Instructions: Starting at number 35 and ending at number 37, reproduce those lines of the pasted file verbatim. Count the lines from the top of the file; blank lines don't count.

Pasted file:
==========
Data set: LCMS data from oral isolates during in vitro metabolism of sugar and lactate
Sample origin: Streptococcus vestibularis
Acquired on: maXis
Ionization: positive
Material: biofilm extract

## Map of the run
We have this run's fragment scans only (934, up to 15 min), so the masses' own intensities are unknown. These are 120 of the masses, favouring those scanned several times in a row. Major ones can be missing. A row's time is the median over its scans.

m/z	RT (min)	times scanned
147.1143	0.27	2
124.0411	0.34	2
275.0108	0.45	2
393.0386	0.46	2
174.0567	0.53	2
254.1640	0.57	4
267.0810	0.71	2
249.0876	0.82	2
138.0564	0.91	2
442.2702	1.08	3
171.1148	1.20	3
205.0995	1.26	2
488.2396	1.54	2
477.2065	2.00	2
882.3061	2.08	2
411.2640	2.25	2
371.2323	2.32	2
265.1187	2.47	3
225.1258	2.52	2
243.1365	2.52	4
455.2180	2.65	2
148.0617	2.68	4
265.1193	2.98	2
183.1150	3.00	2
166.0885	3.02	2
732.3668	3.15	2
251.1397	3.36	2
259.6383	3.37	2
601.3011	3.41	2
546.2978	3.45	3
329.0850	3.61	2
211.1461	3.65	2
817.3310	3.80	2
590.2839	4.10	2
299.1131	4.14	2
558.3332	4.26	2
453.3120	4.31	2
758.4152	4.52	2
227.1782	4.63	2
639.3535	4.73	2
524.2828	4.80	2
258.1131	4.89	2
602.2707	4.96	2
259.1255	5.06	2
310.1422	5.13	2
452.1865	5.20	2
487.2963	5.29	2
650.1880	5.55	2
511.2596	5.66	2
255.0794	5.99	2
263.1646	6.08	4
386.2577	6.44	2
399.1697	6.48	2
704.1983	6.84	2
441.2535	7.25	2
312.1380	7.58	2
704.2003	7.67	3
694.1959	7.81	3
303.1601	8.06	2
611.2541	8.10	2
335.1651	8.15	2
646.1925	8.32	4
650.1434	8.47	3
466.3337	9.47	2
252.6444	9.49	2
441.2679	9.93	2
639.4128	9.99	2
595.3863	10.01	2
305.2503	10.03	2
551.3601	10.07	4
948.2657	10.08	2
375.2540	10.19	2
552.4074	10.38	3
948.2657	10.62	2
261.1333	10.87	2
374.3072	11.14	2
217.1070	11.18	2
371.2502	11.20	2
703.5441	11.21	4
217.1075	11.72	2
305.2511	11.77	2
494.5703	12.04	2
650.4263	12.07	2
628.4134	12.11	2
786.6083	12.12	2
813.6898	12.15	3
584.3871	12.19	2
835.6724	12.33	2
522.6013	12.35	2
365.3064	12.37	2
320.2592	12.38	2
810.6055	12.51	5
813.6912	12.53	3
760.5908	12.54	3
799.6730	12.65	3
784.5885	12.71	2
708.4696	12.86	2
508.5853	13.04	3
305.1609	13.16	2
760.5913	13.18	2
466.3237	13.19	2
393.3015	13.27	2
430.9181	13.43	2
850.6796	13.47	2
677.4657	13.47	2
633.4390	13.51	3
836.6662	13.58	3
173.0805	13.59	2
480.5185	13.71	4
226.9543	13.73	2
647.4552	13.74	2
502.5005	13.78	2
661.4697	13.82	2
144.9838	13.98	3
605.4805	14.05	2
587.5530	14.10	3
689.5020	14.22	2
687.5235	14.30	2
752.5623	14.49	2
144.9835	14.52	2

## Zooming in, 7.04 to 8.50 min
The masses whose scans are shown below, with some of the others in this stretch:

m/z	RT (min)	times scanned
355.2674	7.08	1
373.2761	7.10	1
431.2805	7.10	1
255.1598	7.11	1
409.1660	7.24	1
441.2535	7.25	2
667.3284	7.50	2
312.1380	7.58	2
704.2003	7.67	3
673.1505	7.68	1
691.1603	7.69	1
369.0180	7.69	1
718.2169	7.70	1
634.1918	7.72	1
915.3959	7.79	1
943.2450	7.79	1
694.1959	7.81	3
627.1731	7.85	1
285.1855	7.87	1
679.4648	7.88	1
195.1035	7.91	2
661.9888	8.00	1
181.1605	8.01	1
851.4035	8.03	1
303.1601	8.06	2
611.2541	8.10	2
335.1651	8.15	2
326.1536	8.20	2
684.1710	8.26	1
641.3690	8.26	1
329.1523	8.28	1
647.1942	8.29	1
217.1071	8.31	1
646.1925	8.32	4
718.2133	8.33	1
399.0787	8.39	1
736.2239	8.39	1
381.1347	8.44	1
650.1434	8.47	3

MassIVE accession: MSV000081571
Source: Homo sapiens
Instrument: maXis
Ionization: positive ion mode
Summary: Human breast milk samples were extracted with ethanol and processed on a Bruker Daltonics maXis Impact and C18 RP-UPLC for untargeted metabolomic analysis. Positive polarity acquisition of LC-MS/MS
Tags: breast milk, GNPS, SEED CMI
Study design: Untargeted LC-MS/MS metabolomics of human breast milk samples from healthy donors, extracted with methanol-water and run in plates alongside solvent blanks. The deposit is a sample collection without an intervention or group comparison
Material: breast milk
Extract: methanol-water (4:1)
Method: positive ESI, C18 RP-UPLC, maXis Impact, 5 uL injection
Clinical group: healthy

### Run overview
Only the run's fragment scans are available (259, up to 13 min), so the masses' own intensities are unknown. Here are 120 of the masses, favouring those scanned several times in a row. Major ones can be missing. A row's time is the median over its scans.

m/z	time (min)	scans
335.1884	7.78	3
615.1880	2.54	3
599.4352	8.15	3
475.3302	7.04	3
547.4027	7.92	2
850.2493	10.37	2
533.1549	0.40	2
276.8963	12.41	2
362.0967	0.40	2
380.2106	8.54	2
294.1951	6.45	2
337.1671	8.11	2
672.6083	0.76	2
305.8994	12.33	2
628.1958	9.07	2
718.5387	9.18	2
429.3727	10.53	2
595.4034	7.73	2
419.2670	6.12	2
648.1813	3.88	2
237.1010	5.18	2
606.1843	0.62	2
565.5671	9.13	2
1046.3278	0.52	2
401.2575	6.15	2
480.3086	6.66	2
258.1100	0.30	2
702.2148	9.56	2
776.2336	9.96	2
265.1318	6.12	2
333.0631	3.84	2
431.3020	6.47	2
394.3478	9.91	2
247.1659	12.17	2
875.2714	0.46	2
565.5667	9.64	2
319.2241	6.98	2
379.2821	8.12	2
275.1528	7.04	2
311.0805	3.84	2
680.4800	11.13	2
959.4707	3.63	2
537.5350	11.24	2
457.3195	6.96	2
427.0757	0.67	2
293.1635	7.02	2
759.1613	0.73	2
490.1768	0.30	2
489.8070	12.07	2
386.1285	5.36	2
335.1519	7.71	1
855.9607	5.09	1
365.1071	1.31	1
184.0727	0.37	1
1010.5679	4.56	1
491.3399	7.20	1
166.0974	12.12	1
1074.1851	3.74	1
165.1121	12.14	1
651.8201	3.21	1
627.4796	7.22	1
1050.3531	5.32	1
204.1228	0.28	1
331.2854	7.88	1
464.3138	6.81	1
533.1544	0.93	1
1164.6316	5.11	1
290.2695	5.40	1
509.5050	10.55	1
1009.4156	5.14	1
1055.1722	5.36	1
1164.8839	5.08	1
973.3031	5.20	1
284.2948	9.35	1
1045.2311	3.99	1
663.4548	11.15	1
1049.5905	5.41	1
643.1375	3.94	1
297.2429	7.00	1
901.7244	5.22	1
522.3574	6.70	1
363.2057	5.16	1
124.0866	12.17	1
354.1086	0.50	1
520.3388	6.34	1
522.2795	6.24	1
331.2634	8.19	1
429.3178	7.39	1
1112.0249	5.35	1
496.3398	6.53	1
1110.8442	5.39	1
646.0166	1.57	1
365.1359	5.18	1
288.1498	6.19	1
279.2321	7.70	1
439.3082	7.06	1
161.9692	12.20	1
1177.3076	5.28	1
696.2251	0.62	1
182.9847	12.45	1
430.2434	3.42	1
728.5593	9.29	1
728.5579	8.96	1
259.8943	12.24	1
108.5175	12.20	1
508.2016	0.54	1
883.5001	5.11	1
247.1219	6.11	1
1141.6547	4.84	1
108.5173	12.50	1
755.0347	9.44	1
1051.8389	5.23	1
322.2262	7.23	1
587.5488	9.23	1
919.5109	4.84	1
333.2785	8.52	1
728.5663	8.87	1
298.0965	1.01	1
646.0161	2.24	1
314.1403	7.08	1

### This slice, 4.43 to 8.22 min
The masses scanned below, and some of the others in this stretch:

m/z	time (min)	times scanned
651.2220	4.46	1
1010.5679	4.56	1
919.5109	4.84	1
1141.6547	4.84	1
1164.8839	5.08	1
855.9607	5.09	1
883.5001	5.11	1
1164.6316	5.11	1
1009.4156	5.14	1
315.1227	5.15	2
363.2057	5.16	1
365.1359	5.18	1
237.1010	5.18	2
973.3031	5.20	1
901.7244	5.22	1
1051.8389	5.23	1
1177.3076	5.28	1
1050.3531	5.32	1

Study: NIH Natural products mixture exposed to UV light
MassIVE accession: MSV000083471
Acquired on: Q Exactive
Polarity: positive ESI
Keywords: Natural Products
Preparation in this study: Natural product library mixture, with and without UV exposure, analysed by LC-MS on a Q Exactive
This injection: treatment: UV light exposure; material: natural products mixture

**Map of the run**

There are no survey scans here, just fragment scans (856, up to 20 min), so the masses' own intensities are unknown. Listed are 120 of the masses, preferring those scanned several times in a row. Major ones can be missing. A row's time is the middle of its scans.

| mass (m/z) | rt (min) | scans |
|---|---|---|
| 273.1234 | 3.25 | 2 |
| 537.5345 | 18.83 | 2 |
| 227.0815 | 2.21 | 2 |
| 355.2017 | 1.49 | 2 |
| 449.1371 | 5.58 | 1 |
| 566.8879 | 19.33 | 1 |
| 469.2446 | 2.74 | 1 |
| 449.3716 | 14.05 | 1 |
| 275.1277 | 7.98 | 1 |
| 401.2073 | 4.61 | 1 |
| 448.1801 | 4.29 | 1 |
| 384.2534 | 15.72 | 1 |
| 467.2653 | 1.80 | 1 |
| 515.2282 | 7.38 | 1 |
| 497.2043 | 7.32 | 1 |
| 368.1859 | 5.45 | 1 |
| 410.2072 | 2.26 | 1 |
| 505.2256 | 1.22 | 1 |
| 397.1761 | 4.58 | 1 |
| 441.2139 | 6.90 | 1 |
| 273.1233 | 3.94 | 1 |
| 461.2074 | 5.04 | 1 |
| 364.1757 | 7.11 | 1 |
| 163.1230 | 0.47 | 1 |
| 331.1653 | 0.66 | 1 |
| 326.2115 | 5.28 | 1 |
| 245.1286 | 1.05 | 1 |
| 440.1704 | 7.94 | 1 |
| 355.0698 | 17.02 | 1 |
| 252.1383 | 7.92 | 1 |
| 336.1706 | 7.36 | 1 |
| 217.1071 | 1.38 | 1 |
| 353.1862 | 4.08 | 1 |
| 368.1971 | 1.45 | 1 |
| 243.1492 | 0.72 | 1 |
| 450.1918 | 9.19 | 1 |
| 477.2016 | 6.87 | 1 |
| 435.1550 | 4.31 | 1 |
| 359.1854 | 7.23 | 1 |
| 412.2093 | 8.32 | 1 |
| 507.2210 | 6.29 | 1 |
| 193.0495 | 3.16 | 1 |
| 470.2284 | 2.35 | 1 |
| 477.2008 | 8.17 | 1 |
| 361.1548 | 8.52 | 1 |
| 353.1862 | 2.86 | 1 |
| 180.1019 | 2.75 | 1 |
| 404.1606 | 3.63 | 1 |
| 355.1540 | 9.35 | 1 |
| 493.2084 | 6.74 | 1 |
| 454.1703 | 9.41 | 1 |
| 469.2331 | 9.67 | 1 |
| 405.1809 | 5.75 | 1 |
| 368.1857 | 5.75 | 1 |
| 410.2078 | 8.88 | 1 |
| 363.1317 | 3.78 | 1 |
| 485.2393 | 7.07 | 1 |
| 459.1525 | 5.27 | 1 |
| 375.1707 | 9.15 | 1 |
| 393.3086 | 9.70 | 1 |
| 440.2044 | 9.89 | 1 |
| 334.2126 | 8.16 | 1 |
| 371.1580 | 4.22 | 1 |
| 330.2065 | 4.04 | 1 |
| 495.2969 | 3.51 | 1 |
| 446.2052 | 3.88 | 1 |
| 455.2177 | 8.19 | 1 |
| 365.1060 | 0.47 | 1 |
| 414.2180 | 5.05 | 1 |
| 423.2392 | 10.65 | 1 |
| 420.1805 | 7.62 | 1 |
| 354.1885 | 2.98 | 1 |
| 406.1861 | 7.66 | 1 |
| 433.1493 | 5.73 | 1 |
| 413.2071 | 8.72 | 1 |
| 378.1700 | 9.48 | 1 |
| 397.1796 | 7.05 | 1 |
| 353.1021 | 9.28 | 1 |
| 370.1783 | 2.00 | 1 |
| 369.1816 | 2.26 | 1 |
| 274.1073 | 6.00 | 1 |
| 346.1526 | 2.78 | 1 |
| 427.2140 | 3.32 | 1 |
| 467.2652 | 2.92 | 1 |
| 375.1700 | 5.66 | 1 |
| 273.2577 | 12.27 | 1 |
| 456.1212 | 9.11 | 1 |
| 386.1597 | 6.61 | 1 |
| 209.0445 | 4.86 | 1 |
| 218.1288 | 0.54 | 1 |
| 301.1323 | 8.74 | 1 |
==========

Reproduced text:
251.1397	3.36	2
259.6383	3.37	2
601.3011	3.41	2